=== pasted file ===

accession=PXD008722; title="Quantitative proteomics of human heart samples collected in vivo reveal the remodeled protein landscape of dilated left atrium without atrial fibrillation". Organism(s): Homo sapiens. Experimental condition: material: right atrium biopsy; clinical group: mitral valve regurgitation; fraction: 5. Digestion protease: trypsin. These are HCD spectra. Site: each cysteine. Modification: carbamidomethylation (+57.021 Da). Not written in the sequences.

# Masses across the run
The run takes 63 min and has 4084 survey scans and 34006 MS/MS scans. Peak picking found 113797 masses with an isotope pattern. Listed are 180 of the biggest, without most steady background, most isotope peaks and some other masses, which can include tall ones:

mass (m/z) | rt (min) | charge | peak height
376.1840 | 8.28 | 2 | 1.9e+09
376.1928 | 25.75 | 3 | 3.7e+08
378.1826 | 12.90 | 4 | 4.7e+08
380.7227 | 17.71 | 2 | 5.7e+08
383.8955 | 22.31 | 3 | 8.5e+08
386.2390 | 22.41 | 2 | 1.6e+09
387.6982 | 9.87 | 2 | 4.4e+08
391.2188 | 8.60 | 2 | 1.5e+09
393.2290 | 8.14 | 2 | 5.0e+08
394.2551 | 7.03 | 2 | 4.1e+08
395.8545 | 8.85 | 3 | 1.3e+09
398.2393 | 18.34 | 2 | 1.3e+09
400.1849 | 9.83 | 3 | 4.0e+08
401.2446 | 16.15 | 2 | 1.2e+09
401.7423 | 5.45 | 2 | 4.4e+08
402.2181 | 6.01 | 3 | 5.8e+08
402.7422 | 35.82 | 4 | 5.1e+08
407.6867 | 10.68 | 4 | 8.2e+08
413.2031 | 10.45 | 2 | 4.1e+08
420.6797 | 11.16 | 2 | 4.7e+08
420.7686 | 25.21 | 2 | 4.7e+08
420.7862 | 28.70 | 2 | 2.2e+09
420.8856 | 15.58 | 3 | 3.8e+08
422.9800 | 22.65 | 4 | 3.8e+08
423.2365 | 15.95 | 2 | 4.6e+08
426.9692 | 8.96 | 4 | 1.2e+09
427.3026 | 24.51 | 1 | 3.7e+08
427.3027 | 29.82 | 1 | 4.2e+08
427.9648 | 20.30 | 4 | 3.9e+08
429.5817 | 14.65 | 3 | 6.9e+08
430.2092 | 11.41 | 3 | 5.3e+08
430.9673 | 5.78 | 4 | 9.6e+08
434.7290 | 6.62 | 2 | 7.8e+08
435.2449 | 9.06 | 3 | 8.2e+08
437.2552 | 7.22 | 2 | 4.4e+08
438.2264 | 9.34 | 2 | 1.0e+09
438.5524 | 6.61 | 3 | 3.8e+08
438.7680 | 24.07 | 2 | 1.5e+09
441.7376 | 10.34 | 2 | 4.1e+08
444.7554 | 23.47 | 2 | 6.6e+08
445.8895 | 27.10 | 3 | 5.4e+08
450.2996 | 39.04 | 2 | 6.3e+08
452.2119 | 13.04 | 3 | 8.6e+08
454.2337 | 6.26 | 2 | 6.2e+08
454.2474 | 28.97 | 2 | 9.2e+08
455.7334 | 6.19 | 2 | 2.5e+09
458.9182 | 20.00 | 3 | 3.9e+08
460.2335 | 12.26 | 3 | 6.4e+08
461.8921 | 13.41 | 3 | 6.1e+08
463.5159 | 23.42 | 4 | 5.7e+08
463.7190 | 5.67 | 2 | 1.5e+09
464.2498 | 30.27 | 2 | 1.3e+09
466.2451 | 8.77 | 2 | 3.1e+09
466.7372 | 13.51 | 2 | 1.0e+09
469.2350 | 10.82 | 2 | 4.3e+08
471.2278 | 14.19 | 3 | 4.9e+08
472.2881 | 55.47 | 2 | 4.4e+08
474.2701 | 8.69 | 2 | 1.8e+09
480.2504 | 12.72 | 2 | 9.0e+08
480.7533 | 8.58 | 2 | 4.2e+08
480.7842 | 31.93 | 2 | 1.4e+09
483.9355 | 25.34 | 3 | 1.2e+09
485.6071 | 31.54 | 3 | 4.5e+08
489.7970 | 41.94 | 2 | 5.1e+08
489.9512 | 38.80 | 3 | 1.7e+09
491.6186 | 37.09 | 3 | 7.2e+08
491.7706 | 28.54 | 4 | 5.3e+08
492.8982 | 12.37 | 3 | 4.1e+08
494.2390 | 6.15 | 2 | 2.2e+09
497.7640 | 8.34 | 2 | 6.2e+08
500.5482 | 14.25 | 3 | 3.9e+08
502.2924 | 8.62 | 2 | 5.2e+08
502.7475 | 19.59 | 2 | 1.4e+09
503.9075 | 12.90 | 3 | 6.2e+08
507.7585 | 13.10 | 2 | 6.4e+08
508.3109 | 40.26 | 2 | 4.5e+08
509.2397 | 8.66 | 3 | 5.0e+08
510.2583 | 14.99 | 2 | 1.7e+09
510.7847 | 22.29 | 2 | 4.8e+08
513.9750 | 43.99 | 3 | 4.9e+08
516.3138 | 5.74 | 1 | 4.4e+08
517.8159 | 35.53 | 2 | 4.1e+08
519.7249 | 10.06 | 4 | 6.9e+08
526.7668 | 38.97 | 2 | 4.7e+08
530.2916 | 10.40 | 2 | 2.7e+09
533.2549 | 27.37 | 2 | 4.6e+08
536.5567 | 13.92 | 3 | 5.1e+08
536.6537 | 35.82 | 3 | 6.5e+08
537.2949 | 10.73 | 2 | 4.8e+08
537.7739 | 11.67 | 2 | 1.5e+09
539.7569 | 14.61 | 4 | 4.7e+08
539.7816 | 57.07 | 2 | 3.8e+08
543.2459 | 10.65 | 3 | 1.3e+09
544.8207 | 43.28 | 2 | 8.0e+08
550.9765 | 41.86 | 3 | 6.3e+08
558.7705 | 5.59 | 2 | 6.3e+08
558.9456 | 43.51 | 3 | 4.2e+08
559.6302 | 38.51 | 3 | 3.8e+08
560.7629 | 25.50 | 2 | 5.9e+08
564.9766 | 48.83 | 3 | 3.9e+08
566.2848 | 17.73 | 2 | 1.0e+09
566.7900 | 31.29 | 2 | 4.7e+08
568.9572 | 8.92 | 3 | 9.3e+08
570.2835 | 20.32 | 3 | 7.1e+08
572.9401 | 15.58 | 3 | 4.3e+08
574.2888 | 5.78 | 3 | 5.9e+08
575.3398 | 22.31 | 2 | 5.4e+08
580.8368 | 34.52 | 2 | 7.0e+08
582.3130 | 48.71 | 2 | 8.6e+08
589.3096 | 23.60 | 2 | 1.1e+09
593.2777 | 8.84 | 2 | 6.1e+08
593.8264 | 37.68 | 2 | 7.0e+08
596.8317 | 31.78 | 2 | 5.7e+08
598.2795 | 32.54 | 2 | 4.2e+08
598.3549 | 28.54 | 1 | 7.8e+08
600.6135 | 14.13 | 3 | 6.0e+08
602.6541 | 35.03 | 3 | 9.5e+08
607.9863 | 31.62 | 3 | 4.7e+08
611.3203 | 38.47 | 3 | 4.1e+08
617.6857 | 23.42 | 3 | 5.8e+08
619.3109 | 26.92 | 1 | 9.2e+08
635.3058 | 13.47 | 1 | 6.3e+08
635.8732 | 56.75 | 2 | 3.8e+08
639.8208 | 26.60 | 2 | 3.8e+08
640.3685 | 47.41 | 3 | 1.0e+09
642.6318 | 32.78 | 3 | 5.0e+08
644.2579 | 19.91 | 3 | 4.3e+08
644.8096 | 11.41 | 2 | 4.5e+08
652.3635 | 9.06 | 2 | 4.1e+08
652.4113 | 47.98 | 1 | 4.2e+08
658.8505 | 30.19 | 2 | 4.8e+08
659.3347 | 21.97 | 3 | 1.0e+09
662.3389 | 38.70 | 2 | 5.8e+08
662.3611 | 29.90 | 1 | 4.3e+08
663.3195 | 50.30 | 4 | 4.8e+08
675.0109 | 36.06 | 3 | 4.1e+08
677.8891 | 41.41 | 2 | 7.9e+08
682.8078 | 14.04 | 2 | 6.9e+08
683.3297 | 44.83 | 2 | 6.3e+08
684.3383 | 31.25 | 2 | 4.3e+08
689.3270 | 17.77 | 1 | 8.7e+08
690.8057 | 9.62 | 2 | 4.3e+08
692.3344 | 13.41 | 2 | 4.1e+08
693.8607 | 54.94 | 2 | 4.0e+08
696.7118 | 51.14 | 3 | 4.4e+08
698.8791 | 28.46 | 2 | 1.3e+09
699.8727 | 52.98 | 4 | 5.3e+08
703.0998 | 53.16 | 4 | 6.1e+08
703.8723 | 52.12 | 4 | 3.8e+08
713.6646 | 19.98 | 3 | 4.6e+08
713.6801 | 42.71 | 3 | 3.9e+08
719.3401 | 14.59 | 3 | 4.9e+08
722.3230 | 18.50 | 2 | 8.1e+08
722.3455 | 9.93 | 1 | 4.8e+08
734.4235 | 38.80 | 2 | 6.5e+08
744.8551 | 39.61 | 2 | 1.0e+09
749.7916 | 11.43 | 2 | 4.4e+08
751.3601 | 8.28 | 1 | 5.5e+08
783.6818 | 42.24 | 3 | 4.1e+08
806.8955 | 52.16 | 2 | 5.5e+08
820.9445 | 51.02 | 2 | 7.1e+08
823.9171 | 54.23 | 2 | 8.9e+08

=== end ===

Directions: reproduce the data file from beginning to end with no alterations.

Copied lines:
accession=PXD008722; title="Quantitative proteomics of human heart samples collected in vivo reveal the remodeled protein landscape of dilated left atrium without atrial fibrillation". Organism(s): Homo sapiens. Experimental condition: material: right atrium biopsy; clinical group: mitral valve regurgitation; fraction: 5. Digestion protease: trypsin. These are HCD spectra. Site: each cysteine. Modification: carbamidomethylation (+57.021 Da). Not written in the sequences.

# Masses across the run
The run takes 63 min and has 4084 survey scans and 34006 MS/MS scans. Peak picking found 113797 masses with an isotope pattern. Listed are 180 of the biggest, without most steady background, most isotope peaks and some other masses, which can include tall ones:

mass (m/z) | rt (min) | charge | peak height
376.1840 | 8.28 | 2 | 1.9e+09
376.1928 | 25.75 | 3 | 3.7e+08
378.1826 | 12.90 | 4 | 4.7e+08
380.7227 | 17.71 | 2 | 5.7e+08
383.8955 | 22.31 | 3 | 8.5e+08
386.2390 | 22.41 | 2 | 1.6e+09
387.6982 | 9.87 | 2 | 4.4e+08
391.2188 | 8.60 | 2 | 1.5e+09
393.2290 | 8.14 | 2 | 5.0e+08
394.2551 | 7.03 | 2 | 4.1e+08
395.8545 | 8.85 | 3 | 1.3e+09
398.2393 | 18.34 | 2 | 1.3e+09
400.1849 | 9.83 | 3 | 4.0e+08
401.2446 | 16.15 | 2 | 1.2e+09
401.7423 | 5.45 | 2 | 4.4e+08
402.2181 | 6.01 | 3 | 5.8e+08
402.7422 | 35.82 | 4 | 5.1e+08
407.6867 | 10.68 | 4 | 8.2e+08
413.2031 | 10.45 | 2 | 4.1e+08
420.6797 | 11.16 | 2 | 4.7e+08
420.7686 | 25.21 | 2 | 4.7e+08
420.7862 | 28.70 | 2 | 2.2e+09
420.8856 | 15.58 | 3 | 3.8e+08
422.9800 | 22.65 | 4 | 3.8e+08
423.2365 | 15.95 | 2 | 4.6e+08
426.9692 | 8.96 | 4 | 1.2e+09
427.3026 | 24.51 | 1 | 3.7e+08
427.3027 | 29.82 | 1 | 4.2e+08
427.9648 | 20.30 | 4 | 3.9e+08
429.5817 | 14.65 | 3 | 6.9e+08
430.2092 | 11.41 | 3 | 5.3e+08
430.9673 | 5.78 | 4 | 9.6e+08
434.7290 | 6.62 | 2 | 7.8e+08
435.2449 | 9.06 | 3 | 8.2e+08
437.2552 | 7.22 | 2 | 4.4e+08
438.2264 | 9.34 | 2 | 1.0e+09
438.5524 | 6.61 | 3 | 3.8e+08
438.7680 | 24.07 | 2 | 1.5e+09
441.7376 | 10.34 | 2 | 4.1e+08
444.7554 | 23.47 | 2 | 6.6e+08
445.8895 | 27.10 | 3 | 5.4e+08
450.2996 | 39.04 | 2 | 6.3e+08
452.2119 | 13.04 | 3 | 8.6e+08
454.2337 | 6.26 | 2 | 6.2e+08
454.2474 | 28.97 | 2 | 9.2e+08
455.7334 | 6.19 | 2 | 2.5e+09
458.9182 | 20.00 | 3 | 3.9e+08
460.2335 | 12.26 | 3 | 6.4e+08
461.8921 | 13.41 | 3 | 6.1e+08
463.5159 | 23.42 | 4 | 5.7e+08
463.7190 | 5.67 | 2 | 1.5e+09
464.2498 | 30.27 | 2 | 1.3e+09
466.2451 | 8.77 | 2 | 3.1e+09
466.7372 | 13.51 | 2 | 1.0e+09
469.2350 | 10.82 | 2 | 4.3e+08
471.2278 | 14.19 | 3 | 4.9e+08
472.2881 | 55.47 | 2 | 4.4e+08
474.2701 | 8.69 | 2 | 1.8e+09
480.2504 | 12.72 | 2 | 9.0e+08
480.7533 | 8.58 | 2 | 4.2e+08
480.7842 | 31.93 | 2 | 1.4e+09
483.9355 | 25.34 | 3 | 1.2e+09
485.6071 | 31.54 | 3 | 4.5e+08
489.7970 | 41.94 | 2 | 5.1e+08
489.9512 | 38.80 | 3 | 1.7e+09
491.6186 | 37.09 | 3 | 7.2e+08
491.7706 | 28.54 | 4 | 5.3e+08
492.8982 | 12.37 | 3 | 4.1e+08
494.2390 | 6.15 | 2 | 2.2e+09
497.7640 | 8.34 | 2 | 6.2e+08
500.5482 | 14.25 | 3 | 3.9e+08
502.2924 | 8.62 | 2 | 5.2e+08
502.7475 | 19.59 | 2 | 1.4e+09
503.9075 | 12.90 | 3 | 6.2e+08
507.7585 | 13.10 | 2 | 6.4e+08
508.3109 | 40.26 | 2 | 4.5e+08
509.2397 | 8.66 | 3 | 5.0e+08
510.2583 | 14.99 | 2 | 1.7e+09
510.7847 | 22.29 | 2 | 4.8e+08
513.9750 | 43.99 | 3 | 4.9e+08
516.3138 | 5.74 | 1 | 4.4e+08
517.8159 | 35.53 | 2 | 4.1e+08
519.7249 | 10.06 | 4 | 6.9e+08
526.7668 | 38.97 | 2 | 4.7e+08
530.2916 | 10.40 | 2 | 2.7e+09
533.2549 | 27.37 | 2 | 4.6e+08
536.5567 | 13.92 | 3 | 5.1e+08
536.6537 | 35.82 | 3 | 6.5e+08
537.2949 | 10.73 | 2 | 4.8e+08
537.7739 | 11.67 | 2 | 1.5e+09
539.7569 | 14.61 | 4 | 4.7e+08
539.7816 | 57.07 | 2 | 3.8e+08
543.2459 | 10.65 | 3 | 1.3e+09
544.8207 | 43.28 | 2 | 8.0e+08
550.9765 | 41.86 | 3 | 6.3e+08
558.7705 | 5.59 | 2 | 6.3e+08
558.9456 | 43.51 | 3 | 4.2e+08
559.6302 | 38.51 | 3 | 3.8e+08
560.7629 | 25.50 | 2 | 5.9e+08
564.9766 | 48.83 | 3 | 3.9e+08
566.2848 | 17.73 | 2 | 1.0e+09
566.7900 | 31.29 | 2 | 4.7e+08
568.9572 | 8.92 | 3 | 9.3e+08
570.2835 | 20.32 | 3 | 7.1e+08
572.9401 | 15.58 | 3 | 4.3e+08
574.2888 | 5.78 | 3 | 5.9e+08
575.3398 | 22.31 | 2 | 5.4e+08
580.8368 | 34.52 | 2 | 7.0e+08
582.3130 | 48.71 | 2 | 8.6e+08
589.3096 | 23.60 | 2 | 1.1e+09
593.2777 | 8.84 | 2 | 6.1e+08
593.8264 | 37.68 | 2 | 7.0e+08
596.8317 | 31.78 | 2 | 5.7e+08
598.2795 | 32.54 | 2 | 4.2e+08
598.3549 | 28.54 | 1 | 7.8e+08
600.6135 | 14.13 | 3 | 6.0e+08
602.6541 | 35.03 | 3 | 9.5e+08
607.9863 | 31.62 | 3 | 4.7e+08
611.3203 | 38.47 | 3 | 4.1e+08
617.6857 | 23.42 | 3 | 5.8e+08
619.3109 | 26.92 | 1 | 9.2e+08
635.3058 | 13.47 | 1 | 6.3e+08
635.8732 | 56.75 | 2 | 3.8e+08
639.8208 | 26.60 | 2 | 3.8e+08
640.3685 | 47.41 | 3 | 1.0e+09
642.6318 | 32.78 | 3 | 5.0e+08
644.2579 | 19.91 | 3 | 4.3e+08
644.8096 | 11.41 | 2 | 4.5e+08
652.3635 | 9.06 | 2 | 4.1e+08
652.4113 | 47.98 | 1 | 4.2e+08
658.8505 | 30.19 | 2 | 4.8e+08
659.3347 | 21.97 | 3 | 1.0e+09
662.3389 | 38.70 | 2 | 5.8e+08
662.3611 | 29.90 | 1 | 4.3e+08
663.3195 | 50.30 | 4 | 4.8e+08
675.0109 | 36.06 | 3 | 4.1e+08
677.8891 | 41.41 | 2 | 7.9e+08
682.8078 | 14.04 | 2 | 6.9e+08
683.3297 | 44.83 | 2 | 6.3e+08
684.3383 | 31.25 | 2 | 4.3e+08
689.3270 | 17.77 | 1 | 8.7e+08
690.8057 | 9.62 | 2 | 4.3e+08
692.3344 | 13.41 | 2 | 4.1e+08
693.8607 | 54.94 | 2 | 4.0e+08
696.7118 | 51.14 | 3 | 4.4e+08
698.8791 | 28.46 | 2 | 1.3e+09
699.8727 | 52.98 | 4 | 5.3e+08
703.0998 | 53.16 | 4 | 6.1e+08
703.8723 | 52.12 | 4 | 3.8e+08
713.6646 | 19.98 | 3 | 4.6e+08
713.6801 | 42.71 | 3 | 3.9e+08
719.3401 | 14.59 | 3 | 4.9e+08
722.3230 | 18.50 | 2 | 8.1e+08
722.3455 | 9.93 | 1 | 4.8e+08
734.4235 | 38.80 | 2 | 6.5e+08
744.8551 | 39.61 | 2 | 1.0e+09
749.7916 | 11.43 | 2 | 4.4e+08
751.3601 | 8.28 | 1 | 5.5e+08
783.6818 | 42.24 | 3 | 4.1e+08
806.8955 | 52.16 | 2 | 5.5e+08
820.9445 | 51.02 | 2 | 7.1e+08
823.9171 | 54.23 | 2 | 8.9e+08